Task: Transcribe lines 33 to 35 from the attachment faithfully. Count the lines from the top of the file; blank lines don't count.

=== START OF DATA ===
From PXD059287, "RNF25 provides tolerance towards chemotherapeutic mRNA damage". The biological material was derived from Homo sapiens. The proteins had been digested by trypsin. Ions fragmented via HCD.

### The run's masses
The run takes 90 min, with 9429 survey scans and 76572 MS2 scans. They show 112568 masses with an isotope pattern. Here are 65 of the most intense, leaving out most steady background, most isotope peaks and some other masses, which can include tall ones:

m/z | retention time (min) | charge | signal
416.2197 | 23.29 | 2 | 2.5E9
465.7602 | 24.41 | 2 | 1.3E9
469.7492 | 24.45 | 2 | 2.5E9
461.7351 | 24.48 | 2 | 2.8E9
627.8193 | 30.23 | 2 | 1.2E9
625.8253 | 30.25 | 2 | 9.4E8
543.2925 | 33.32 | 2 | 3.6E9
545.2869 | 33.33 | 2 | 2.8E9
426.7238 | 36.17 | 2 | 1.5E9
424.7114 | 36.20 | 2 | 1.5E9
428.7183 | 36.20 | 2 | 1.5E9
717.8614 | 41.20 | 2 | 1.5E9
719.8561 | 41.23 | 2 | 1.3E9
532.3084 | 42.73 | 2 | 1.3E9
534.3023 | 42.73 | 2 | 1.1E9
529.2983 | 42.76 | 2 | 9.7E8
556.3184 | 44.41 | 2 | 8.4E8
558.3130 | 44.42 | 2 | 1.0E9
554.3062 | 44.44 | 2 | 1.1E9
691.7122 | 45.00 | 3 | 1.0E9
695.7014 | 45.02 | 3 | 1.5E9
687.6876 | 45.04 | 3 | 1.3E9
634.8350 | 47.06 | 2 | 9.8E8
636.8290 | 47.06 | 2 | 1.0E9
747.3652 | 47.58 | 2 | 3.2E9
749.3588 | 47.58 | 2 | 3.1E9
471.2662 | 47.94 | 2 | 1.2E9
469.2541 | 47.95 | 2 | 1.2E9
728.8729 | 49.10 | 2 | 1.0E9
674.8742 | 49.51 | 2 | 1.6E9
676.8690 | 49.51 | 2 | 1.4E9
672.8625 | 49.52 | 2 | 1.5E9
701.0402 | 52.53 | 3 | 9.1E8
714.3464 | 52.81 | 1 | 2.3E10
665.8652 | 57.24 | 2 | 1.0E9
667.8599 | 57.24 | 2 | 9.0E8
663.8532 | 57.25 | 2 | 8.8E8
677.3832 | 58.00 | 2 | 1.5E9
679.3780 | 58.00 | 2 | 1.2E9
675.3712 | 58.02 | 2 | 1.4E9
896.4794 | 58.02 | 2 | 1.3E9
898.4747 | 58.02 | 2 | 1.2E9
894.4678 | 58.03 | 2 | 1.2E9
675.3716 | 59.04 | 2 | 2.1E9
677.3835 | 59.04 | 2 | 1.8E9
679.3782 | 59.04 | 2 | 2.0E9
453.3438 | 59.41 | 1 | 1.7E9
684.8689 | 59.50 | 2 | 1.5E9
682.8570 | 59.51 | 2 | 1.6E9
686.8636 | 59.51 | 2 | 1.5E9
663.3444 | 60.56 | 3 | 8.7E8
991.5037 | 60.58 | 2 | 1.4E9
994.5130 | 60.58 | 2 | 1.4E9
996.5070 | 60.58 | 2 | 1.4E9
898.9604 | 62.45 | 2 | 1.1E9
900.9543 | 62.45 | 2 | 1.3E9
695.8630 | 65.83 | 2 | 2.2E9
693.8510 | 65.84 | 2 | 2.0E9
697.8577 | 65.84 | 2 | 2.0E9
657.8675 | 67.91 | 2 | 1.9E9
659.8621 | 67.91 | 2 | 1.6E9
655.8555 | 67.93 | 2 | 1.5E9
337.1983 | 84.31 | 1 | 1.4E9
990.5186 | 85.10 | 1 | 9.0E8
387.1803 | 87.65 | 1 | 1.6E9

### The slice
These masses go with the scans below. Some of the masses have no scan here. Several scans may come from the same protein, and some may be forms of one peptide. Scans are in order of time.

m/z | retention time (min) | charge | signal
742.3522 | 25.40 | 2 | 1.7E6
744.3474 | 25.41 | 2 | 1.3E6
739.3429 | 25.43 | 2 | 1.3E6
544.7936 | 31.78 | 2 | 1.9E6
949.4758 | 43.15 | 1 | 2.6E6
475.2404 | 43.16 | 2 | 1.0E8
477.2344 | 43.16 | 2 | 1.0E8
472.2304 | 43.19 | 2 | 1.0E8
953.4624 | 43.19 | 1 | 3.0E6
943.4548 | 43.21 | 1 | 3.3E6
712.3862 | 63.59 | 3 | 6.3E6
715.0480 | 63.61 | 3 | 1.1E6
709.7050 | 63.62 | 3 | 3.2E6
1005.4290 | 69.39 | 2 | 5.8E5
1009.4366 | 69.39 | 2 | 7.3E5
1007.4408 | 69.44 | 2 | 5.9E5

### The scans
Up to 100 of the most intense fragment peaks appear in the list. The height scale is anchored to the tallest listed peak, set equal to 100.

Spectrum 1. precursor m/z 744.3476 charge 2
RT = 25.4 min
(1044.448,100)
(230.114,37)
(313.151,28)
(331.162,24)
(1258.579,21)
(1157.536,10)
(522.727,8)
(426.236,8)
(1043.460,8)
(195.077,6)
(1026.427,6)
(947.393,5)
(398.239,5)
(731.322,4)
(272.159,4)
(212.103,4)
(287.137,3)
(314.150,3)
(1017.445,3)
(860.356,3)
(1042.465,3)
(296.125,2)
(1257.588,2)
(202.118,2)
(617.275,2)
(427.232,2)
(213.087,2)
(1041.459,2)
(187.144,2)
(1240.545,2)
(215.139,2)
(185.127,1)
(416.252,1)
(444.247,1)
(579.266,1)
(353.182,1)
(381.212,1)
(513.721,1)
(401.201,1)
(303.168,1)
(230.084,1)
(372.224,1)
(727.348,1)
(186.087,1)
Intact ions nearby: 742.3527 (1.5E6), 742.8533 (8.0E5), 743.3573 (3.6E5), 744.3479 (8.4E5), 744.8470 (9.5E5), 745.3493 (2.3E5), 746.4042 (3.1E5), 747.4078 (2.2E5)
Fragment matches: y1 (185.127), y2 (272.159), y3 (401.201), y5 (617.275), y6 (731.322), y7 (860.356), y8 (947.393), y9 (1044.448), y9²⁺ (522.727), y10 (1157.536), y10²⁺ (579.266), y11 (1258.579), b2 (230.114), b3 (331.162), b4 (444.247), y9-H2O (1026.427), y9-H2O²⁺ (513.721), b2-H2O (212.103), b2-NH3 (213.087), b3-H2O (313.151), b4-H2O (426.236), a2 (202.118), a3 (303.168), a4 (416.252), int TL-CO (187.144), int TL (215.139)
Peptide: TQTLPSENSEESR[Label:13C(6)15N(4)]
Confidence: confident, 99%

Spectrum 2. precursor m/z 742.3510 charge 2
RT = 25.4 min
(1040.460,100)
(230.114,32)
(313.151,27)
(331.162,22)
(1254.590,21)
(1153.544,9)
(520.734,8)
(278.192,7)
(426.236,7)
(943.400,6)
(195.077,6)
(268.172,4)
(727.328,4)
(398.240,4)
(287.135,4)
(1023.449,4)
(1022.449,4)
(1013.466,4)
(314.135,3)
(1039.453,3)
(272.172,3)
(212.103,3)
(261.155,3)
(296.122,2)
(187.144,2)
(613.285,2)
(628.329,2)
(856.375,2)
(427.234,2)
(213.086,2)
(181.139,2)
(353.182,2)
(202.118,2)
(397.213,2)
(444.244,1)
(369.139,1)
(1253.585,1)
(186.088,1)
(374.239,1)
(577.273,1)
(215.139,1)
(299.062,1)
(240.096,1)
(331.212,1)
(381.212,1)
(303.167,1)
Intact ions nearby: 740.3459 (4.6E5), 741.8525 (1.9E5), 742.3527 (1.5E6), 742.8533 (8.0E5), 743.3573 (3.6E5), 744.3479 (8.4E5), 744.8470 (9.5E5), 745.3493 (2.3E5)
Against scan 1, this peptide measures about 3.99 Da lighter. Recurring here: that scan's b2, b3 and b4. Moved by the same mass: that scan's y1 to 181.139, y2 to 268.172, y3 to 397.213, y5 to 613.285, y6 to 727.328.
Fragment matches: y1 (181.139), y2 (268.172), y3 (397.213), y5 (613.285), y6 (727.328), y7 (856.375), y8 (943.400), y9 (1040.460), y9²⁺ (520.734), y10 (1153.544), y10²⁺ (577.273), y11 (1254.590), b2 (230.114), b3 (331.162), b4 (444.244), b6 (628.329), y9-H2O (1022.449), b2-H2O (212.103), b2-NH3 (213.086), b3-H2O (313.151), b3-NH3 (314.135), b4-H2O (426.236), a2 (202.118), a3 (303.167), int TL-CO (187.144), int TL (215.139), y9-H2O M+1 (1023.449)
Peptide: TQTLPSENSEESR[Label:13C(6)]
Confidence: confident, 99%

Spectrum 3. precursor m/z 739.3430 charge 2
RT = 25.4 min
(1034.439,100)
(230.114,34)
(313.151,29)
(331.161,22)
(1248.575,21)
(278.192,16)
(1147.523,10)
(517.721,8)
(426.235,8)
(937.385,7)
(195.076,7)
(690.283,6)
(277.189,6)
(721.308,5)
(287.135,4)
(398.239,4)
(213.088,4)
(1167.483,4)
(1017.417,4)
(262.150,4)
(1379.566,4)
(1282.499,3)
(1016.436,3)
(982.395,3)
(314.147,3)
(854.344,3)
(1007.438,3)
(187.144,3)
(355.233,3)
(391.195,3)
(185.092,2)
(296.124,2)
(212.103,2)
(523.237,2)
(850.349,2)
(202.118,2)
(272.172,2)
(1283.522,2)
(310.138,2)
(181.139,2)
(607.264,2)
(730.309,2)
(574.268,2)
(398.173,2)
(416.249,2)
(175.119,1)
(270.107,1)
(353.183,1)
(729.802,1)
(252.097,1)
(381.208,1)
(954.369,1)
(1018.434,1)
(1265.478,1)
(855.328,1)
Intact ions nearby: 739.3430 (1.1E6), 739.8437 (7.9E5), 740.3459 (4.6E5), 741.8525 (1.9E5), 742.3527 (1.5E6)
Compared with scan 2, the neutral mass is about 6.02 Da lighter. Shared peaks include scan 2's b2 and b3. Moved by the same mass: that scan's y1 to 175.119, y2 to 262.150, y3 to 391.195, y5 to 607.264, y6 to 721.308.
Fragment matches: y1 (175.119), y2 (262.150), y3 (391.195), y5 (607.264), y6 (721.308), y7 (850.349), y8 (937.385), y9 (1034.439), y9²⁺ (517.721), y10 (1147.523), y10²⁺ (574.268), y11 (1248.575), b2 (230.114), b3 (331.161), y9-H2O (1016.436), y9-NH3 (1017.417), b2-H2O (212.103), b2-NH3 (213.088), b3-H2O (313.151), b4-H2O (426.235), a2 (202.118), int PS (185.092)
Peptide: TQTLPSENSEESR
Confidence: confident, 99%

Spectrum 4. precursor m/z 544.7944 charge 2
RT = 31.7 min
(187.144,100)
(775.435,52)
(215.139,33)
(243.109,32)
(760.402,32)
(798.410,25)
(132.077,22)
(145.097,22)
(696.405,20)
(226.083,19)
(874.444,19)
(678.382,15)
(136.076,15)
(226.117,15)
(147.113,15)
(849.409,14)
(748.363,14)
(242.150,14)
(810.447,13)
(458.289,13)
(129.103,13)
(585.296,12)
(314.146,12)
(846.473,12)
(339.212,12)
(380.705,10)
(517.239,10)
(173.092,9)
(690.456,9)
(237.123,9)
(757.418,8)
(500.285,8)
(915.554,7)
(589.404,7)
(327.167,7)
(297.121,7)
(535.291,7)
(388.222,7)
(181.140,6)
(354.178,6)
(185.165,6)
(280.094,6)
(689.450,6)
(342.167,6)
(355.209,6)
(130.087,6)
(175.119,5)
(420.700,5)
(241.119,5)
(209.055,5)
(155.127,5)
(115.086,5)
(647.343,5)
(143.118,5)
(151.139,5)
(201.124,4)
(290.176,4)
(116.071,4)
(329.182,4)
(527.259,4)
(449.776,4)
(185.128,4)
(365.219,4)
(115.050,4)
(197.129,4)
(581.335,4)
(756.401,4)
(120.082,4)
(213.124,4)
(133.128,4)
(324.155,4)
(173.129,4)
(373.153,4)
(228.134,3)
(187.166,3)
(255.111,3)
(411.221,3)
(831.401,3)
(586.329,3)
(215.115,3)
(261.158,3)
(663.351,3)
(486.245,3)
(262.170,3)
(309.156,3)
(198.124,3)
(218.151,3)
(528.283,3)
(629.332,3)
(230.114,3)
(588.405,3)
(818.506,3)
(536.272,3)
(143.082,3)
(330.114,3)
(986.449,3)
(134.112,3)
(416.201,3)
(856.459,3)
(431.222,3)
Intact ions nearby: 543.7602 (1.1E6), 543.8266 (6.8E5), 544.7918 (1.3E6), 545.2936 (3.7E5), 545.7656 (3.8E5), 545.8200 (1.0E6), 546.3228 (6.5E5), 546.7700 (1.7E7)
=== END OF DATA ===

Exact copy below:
728.8729 | 49.10 | 2 | 1.0E9
674.8742 | 49.51 | 2 | 1.6E9
676.8690 | 49.51 | 2 | 1.4E9